FDJ Guide to 10 of The Best Juicers on The Market

The 10 Best Juicers on The Market

Don’t buy your first or your next juicer without first checking out our guide, featuring a wide selection of green juicers for every price range. Juicing doesn’t have to be expensive, and despite what other gurus may tell you, I suggest starting with a moderately priced machine if this your first time. You can always upgrade after your commitment to the practice is confirmed, or like me you can opt for a more expensive model after your first one dies.

Juicing is growing tremendously popular due both to people becoming more and more interested in juice fasts as a way to cleanse the body, as well as those just looking to add a relatively low calorie nutrition-packed boost to their days. Stuck in a rut with your juicing recipes? Checkout “Green Juice Recipes To Mix Up Your Juicing Routines” from the Huffington Post.

Let’s be honest, we’re all just a bunch of children who never wanted to eat our vegetables, BUT we will drink them! 

Though by far the two most popular types of juicers on the market are the centrifugal type and the masticating type, there are five basic types available on the market.

The 5 Basic Types Of Juicers

  1. Reamers – designed primarily for juicing citrus fruits like oranges, grapefruits, lemons, and limes. The process involves first cutting the fruit in half, and then holding the half by the rind and pressing it into a ridged conical shaped center. These are great for adding fresh juice to your diet, but are not the type of machine you want if you’re looking to sample some of the top juice fast recipes.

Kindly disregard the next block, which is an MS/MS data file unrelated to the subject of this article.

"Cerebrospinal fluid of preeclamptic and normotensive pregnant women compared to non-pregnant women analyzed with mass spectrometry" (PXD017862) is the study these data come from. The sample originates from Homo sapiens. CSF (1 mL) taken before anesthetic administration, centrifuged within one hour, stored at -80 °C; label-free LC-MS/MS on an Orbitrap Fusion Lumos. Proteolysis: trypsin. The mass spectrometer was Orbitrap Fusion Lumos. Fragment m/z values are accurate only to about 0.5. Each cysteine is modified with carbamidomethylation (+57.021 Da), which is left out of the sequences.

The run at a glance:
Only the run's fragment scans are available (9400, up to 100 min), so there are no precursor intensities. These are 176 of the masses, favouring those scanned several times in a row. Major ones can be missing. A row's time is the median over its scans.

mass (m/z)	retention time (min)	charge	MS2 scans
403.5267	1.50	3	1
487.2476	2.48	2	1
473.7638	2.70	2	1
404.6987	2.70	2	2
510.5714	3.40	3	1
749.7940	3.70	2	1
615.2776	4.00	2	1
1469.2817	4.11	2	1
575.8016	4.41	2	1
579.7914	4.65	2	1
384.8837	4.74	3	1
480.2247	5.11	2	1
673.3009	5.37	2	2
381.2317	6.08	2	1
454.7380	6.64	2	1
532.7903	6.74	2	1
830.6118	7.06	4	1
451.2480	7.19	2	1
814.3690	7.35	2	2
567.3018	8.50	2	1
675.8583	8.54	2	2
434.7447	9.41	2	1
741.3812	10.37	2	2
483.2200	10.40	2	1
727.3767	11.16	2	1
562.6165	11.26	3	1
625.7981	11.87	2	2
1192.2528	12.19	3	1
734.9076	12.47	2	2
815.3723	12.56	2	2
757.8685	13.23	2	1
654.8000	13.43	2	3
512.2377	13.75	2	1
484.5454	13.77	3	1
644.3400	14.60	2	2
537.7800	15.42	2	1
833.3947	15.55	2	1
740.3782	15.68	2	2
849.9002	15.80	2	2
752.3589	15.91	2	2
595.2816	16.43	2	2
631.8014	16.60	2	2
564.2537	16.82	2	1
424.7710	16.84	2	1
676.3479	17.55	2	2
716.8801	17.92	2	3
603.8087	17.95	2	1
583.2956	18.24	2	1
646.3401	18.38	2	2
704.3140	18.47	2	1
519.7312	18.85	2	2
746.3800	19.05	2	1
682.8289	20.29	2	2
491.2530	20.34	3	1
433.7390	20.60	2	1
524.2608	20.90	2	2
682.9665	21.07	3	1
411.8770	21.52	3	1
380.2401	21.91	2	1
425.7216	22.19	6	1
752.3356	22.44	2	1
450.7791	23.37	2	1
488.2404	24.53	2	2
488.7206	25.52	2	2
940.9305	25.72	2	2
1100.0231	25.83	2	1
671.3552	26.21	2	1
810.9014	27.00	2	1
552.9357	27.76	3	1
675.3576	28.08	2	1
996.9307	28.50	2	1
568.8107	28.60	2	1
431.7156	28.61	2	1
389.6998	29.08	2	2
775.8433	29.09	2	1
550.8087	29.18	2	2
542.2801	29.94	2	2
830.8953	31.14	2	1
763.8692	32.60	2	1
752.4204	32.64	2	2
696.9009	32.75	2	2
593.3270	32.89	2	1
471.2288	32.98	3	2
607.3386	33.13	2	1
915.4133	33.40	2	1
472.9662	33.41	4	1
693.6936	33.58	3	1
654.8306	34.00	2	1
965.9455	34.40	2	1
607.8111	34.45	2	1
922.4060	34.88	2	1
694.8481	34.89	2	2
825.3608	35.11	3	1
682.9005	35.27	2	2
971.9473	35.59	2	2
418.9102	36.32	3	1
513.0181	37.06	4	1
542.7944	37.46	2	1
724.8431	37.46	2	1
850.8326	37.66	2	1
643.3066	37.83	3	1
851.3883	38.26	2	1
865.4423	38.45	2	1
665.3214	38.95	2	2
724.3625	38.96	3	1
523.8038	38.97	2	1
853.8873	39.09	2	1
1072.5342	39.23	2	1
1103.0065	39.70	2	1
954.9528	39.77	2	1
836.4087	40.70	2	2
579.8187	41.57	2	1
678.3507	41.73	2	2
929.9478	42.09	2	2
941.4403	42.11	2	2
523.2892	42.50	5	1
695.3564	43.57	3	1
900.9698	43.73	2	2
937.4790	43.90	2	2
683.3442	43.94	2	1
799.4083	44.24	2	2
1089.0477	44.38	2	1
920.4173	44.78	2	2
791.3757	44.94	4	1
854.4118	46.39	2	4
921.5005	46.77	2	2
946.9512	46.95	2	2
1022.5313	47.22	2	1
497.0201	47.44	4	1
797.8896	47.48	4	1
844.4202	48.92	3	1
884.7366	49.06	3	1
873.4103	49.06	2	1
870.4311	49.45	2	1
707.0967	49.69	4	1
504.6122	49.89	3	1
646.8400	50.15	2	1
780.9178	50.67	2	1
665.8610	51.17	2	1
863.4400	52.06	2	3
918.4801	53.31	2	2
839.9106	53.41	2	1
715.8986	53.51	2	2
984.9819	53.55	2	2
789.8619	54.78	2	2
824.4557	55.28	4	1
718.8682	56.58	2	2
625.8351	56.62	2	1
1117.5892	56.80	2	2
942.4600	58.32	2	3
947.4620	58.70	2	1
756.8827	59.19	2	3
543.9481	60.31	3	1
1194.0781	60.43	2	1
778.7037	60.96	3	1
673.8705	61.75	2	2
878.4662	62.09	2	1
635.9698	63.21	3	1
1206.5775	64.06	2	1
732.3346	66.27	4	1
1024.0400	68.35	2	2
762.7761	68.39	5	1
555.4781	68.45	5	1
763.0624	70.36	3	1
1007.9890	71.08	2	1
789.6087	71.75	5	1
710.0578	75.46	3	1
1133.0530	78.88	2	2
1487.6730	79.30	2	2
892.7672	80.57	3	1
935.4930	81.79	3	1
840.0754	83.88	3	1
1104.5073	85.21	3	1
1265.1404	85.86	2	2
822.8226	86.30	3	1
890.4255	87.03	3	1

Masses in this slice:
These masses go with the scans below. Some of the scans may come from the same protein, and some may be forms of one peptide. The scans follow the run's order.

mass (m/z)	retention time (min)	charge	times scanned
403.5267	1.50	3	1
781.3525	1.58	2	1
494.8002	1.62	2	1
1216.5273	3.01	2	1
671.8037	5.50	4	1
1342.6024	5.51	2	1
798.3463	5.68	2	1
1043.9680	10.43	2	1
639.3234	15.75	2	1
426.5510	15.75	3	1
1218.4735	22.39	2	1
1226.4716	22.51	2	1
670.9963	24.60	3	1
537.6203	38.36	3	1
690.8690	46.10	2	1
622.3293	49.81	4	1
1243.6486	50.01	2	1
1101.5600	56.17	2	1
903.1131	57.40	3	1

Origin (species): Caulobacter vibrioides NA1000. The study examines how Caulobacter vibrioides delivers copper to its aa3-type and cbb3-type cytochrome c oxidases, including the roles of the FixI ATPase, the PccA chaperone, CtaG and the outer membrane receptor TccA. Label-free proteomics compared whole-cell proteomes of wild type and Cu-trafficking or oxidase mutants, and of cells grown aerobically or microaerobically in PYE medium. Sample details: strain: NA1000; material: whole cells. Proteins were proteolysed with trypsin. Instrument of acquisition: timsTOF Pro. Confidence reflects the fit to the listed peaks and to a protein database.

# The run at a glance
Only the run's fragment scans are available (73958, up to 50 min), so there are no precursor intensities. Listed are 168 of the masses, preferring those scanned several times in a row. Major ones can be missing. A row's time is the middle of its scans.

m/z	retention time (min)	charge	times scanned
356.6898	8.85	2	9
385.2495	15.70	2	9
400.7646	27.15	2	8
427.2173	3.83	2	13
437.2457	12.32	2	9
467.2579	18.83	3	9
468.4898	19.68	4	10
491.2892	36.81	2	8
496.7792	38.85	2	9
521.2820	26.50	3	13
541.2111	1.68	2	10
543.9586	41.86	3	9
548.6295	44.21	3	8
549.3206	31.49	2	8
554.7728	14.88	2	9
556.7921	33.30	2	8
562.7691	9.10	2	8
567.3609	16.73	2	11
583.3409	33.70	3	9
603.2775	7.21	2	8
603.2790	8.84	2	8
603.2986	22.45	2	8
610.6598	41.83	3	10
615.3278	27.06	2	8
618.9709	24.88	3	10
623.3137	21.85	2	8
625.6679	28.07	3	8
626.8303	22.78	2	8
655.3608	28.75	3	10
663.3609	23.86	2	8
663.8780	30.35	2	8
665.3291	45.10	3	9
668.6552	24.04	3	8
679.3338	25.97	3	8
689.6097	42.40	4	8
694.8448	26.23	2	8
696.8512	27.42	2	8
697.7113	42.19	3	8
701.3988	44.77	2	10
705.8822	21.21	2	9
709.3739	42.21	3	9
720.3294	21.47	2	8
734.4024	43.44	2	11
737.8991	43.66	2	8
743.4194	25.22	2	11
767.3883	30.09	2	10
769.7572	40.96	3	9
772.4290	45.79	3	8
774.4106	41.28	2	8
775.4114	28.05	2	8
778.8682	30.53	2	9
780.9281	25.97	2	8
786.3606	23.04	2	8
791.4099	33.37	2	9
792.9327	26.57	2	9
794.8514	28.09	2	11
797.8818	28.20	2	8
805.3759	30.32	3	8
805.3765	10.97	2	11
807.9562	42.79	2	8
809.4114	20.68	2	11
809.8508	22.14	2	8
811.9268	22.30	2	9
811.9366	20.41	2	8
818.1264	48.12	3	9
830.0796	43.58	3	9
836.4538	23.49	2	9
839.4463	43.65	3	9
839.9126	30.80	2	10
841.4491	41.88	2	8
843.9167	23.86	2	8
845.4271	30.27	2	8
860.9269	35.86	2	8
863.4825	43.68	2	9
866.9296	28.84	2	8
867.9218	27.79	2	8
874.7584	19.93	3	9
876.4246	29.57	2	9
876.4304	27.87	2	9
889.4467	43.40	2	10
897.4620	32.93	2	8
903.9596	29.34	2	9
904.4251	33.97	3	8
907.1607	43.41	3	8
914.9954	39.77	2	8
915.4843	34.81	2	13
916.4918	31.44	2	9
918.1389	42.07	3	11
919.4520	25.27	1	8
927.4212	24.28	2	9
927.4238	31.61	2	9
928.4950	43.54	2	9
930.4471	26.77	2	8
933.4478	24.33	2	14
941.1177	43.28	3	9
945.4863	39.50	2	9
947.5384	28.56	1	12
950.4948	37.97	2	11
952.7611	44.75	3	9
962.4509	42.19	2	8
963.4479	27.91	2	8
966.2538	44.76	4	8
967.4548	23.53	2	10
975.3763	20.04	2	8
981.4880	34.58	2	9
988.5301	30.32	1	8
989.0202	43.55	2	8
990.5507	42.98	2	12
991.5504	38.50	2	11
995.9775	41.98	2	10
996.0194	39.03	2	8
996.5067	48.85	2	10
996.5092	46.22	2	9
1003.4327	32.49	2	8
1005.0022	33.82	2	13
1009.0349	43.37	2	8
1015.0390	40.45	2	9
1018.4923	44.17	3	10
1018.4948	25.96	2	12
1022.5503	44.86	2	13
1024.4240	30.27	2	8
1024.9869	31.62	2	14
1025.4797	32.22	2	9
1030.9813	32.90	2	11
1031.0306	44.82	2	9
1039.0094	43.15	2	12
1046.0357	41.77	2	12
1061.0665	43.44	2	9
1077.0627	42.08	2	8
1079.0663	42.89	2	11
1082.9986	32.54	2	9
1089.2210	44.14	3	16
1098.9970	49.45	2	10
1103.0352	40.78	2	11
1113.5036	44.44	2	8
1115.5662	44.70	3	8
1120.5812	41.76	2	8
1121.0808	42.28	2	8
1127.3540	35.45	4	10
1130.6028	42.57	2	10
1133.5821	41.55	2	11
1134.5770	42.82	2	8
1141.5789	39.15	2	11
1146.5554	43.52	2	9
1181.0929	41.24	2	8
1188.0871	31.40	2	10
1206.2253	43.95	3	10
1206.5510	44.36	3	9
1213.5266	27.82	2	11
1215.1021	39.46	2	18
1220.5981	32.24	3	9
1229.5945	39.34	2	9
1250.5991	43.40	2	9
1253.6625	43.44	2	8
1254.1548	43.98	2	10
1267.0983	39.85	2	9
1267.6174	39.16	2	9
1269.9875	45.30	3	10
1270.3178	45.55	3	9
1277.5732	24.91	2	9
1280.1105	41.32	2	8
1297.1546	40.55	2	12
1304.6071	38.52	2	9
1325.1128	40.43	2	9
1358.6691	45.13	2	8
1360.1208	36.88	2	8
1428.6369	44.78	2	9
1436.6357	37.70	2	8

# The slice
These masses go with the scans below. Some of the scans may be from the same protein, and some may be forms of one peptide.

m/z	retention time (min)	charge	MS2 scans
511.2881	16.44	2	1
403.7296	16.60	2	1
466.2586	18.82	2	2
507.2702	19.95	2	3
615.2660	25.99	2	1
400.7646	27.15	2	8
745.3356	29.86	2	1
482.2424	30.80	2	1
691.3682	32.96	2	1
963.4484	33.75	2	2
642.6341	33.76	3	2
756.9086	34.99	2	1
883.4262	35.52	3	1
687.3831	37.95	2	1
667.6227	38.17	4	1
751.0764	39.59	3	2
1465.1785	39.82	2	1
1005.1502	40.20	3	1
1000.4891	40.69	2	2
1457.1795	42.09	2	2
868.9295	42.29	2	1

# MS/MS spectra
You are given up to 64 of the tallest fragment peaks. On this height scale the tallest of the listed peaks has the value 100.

2. Centrifugal – Chops through the fruit and vegetables with sharp, flat cutting blades, and then separates the juice from the rest of the mixture by spinning at high speed. They work quite well overall, but they make juicing leafy green veggies like kale a bit more difficult.
  3. Masticating – Through the use of a single gear (auger) the masticating juicers crush and compact your ingredients before forcing them through a fixed screen. The pulp is expelled and collected via a separate exit. A benefit of masticating juicers is that they operate at slower speeds (RPMs) than other types, and studies have shown that this may extend the shelf life of your pre-made juice a couple of days. Some have also claimed that the slower speed at which the juice is created helps maintain a higher nutritional value by limiting oxidization, but I’ve not seen any conclusive studies on the matter.
  4. Triturating – More complicated, thus more expensive models that produces juice via a double interlocking auger design. These are far superior machines in many ways, and they can effortlessly juice just about anything (including leafy greens). Some of the downsides of triturating juicers is that their slower speed drags out the juicing process a bit more than other types, and they can also be a bit of a pain in the ass to clean due to their more complicated design.
  5. Juicing Press – Commonly used by orchards for pressing mash apples that are wrapped in a cloth, juicing presses can vary greatly in size. Not the type you’ll want to buy if your looking to make a fresh batch of green juice, but you could always start a hard cider business.

Review of the 700 Watt Breville BJE200XL Compact Juice Fountain (#1 below)


Adding protein shakes to your diet can also be a great way to ensure that you’re getting the nutrients that your body needs every day. Checkout our collection of over 140 of them!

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